Fireside Theater is an American anthology drama series that ran on NBC from 1949 to 1958, and was the first successful filmed series on American television. Stories were low budget and often based on public domain stories or written by freelance writers such as Rod Serling. While it was panned by critics, it remained in the top ten most popular shows for most of its run. It predated the other major pioneer of filmed TV in America, I Love Lucy, by two years.
Twilight Theater was a short lived 1982 American comedy show created by Steve Martin.
Hello Kitty and other Sanrio characters star in adaptations of various fairy tales from all over the world.
A scientist brings a lemon to life to fight crime.
Series of television plays.
"Monsterpiece Theater" is a recurring segment on the American version of the popular children's television series Sesame Street, a parody of Masterpiece Theatre.
Omishi Magical Theater: Risky Safety is an anime created by Rei Omishi, and it follows the journeys of an apprentice shinigami, or death god, named Risky and an apprentice angel named Safety who have been trapped in the same body. Whoever is in charge of the body depends on the emotions of those around them; if people are happy, then Safety appears, but if people are upset, then Risky takes charge.
The cult hit returns! Captured by mad scientists, new host Jonah survives a blitz of cheesy B movies by riffing on them with his funny robot pals.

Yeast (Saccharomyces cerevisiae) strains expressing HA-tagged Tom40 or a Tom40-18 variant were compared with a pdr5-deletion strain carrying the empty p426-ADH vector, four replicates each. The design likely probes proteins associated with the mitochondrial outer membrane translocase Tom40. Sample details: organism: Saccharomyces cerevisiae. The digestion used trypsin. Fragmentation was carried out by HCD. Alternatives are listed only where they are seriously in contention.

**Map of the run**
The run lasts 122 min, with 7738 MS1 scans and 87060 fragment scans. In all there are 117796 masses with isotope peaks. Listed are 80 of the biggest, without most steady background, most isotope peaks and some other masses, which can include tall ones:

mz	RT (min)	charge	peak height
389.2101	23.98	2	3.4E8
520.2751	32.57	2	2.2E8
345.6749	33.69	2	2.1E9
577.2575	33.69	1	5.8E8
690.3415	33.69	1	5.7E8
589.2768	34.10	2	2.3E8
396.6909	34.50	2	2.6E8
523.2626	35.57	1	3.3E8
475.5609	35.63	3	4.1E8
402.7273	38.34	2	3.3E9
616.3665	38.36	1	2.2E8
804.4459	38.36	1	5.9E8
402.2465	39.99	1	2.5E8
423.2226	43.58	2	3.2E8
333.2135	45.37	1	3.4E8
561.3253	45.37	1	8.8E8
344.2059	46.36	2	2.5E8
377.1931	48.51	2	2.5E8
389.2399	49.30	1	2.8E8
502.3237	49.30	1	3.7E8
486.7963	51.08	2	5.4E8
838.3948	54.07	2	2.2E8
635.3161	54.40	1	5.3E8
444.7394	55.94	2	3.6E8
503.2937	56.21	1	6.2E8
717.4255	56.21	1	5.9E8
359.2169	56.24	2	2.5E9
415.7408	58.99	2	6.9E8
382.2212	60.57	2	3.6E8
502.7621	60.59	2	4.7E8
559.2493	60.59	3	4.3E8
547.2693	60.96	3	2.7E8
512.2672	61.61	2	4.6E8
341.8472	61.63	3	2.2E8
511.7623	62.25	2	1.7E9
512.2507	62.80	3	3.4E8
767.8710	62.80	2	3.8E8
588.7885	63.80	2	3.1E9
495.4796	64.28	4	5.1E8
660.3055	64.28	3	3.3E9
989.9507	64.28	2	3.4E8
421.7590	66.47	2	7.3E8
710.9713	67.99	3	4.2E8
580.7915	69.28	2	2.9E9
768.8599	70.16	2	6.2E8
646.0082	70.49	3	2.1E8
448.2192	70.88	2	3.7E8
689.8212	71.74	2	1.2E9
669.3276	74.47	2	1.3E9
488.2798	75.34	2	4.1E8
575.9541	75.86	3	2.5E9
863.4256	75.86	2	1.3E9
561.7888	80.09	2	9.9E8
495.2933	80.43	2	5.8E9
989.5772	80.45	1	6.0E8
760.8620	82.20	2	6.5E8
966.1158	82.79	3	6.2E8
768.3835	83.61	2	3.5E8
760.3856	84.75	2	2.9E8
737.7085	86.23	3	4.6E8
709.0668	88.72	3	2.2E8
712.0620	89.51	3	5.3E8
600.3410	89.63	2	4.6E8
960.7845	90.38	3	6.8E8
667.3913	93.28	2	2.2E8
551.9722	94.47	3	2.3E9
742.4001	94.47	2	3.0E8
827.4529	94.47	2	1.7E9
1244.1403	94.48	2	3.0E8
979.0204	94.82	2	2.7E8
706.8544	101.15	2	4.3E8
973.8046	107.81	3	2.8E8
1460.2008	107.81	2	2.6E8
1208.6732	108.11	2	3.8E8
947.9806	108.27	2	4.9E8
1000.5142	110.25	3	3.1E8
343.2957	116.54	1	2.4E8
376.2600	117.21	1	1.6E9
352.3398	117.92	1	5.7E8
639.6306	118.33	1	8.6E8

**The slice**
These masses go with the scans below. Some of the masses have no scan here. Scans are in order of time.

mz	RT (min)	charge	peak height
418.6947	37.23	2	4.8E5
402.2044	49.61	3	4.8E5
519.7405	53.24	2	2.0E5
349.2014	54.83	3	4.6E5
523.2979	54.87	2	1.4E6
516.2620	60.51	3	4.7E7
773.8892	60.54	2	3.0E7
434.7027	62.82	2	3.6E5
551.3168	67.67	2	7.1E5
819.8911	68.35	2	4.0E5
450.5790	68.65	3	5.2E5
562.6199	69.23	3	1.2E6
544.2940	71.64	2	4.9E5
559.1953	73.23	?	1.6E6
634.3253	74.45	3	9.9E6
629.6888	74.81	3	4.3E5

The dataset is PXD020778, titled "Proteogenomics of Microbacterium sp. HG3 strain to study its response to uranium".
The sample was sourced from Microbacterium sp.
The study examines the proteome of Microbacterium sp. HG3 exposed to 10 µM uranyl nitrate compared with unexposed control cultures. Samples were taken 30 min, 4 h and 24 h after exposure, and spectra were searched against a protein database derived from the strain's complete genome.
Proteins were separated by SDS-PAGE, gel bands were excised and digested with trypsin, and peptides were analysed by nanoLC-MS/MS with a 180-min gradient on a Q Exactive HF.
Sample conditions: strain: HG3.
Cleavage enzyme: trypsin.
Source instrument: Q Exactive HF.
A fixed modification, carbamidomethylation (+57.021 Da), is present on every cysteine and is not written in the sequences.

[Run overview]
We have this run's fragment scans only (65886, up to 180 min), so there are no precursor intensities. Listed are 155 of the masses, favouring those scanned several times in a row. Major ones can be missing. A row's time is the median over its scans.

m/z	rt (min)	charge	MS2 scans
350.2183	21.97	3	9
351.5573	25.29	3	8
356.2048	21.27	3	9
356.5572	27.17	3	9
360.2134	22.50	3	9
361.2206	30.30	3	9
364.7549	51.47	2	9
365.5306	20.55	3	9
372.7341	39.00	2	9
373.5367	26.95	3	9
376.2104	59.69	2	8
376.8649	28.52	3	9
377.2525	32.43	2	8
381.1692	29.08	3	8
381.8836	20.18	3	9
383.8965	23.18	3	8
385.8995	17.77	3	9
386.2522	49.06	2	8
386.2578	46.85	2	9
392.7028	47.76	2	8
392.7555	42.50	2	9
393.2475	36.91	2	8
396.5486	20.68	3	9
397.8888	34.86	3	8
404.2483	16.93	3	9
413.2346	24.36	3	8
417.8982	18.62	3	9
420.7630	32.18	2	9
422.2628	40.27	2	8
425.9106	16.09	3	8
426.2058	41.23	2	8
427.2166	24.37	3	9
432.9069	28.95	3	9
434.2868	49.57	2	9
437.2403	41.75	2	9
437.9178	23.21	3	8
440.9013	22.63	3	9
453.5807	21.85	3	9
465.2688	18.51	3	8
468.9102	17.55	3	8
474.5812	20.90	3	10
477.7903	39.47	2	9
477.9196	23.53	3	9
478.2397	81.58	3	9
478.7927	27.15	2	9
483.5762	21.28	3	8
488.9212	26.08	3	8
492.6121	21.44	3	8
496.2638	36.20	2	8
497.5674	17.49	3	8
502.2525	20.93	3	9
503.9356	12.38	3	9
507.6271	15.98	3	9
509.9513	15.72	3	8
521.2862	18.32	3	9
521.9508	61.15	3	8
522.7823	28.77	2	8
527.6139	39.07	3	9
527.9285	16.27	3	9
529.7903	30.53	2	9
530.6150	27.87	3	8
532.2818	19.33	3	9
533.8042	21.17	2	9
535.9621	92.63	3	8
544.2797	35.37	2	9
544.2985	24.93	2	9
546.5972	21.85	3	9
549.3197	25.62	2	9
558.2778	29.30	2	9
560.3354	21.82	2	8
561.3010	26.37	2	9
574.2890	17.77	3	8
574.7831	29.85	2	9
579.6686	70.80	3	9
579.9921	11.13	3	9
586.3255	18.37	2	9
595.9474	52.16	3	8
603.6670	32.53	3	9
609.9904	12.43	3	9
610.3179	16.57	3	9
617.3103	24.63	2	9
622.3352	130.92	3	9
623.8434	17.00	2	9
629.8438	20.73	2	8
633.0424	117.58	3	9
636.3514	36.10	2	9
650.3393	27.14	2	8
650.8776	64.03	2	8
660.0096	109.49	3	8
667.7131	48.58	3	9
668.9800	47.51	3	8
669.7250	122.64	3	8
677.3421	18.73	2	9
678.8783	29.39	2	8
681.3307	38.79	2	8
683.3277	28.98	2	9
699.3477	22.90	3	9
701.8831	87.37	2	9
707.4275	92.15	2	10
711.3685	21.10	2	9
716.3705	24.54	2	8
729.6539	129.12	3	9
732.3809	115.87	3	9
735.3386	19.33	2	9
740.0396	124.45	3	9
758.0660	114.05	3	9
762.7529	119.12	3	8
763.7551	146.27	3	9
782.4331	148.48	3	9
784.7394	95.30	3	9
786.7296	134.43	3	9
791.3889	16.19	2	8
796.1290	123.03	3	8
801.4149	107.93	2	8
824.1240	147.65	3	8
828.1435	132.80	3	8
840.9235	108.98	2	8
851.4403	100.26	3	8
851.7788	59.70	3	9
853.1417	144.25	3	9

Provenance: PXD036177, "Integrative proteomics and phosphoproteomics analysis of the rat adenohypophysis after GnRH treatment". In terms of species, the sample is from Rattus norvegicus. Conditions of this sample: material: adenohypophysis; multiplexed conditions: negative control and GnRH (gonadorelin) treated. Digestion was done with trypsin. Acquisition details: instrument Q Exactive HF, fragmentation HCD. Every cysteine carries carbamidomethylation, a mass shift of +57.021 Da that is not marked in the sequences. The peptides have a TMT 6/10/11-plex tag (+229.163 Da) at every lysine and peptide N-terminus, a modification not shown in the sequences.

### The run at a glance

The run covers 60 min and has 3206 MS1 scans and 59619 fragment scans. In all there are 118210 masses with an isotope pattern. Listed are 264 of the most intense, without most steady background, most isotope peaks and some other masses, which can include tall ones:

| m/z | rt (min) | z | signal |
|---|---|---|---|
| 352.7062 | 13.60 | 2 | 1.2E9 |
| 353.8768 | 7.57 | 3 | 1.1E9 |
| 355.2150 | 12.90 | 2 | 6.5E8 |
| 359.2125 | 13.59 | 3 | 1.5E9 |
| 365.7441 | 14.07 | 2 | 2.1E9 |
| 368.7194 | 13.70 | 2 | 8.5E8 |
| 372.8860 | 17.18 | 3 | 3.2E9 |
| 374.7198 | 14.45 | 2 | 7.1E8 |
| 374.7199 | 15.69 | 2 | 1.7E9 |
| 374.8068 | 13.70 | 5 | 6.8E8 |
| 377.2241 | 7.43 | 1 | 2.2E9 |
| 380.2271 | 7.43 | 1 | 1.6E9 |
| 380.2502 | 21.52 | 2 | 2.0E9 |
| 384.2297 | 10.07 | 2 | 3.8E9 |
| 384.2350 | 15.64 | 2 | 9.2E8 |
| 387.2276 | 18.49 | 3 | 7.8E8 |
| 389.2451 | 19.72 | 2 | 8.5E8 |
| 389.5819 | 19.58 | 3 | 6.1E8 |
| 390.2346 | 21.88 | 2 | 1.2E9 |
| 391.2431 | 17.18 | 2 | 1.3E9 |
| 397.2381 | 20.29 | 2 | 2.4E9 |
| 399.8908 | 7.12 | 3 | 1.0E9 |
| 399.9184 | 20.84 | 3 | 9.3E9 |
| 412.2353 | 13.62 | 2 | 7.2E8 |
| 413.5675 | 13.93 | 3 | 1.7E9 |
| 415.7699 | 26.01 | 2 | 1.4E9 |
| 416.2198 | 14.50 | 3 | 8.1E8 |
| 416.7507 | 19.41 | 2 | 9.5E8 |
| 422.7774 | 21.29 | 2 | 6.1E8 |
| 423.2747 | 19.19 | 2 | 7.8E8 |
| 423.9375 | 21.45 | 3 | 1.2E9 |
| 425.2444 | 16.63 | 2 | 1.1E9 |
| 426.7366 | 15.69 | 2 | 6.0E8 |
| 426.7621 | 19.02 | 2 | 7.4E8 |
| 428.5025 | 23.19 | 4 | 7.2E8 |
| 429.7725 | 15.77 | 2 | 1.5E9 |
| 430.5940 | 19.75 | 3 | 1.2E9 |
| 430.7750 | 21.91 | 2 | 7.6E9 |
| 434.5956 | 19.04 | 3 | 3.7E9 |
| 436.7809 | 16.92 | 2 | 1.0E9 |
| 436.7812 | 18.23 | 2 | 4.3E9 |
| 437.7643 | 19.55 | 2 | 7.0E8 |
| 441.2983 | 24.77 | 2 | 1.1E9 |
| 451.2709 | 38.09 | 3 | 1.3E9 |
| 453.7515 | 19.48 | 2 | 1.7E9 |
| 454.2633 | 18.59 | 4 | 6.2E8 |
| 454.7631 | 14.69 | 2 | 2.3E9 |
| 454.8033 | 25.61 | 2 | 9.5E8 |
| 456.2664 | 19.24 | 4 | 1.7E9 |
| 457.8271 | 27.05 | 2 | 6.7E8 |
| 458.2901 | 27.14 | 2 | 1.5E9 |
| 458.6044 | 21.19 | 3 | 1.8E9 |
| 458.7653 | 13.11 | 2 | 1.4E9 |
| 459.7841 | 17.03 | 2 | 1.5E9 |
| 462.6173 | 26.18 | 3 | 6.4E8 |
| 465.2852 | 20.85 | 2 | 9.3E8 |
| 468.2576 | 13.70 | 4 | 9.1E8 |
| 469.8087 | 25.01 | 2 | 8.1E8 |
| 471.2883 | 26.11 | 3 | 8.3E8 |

Richard Rawlings and Aaron Kaufman (Fast N' Loud) take time off from the garage to share some of the craziest video clips ever, featuring everything from crazy stunts gone wrong and unbelievable dash cam footage to freak accidents and spectacular pranks. They'll even bring along special guests, including those featured in the actual videos.
Achievement Hunter is determined to sit through some of the worst movies ever made, and they want you to suffer with them
Adventure Theater is a dramatic anthology series that aired on NBC in 1956. The series was produced in England for broadcast in the United States.
Monodrama Theater, also known as Mono-Drama Theatre, was a late night television series which aired on the DuMont Television Network weekdays at 11pm ET from May 1952 to December 1953.
Mousterpiece Theater is an American television show that ran on the Disney Channel that premiered on the channel's launch date on April 18, 1983 and continued with reruns into the 1990s. It was a parody of the PBS show Masterpiece Theatre, presenting classic Disney shorts instead of showing dramatic works. George Plimpton hosted and gave commentary and background information before and after each cartoon. Each show tended to have a theme; Goofy's emergence as the staid everyman character for example. It usually ran usually later in the evenings.
The Urban Theater was a half-hour syndicated television show which features musical performances recorded live in a production studio. The name is a play on the host's last name. It premiered on July 3, 2000 and ran until the end of 2012. It saw two distinct production concepts and has done a limited number of shows taped live on location.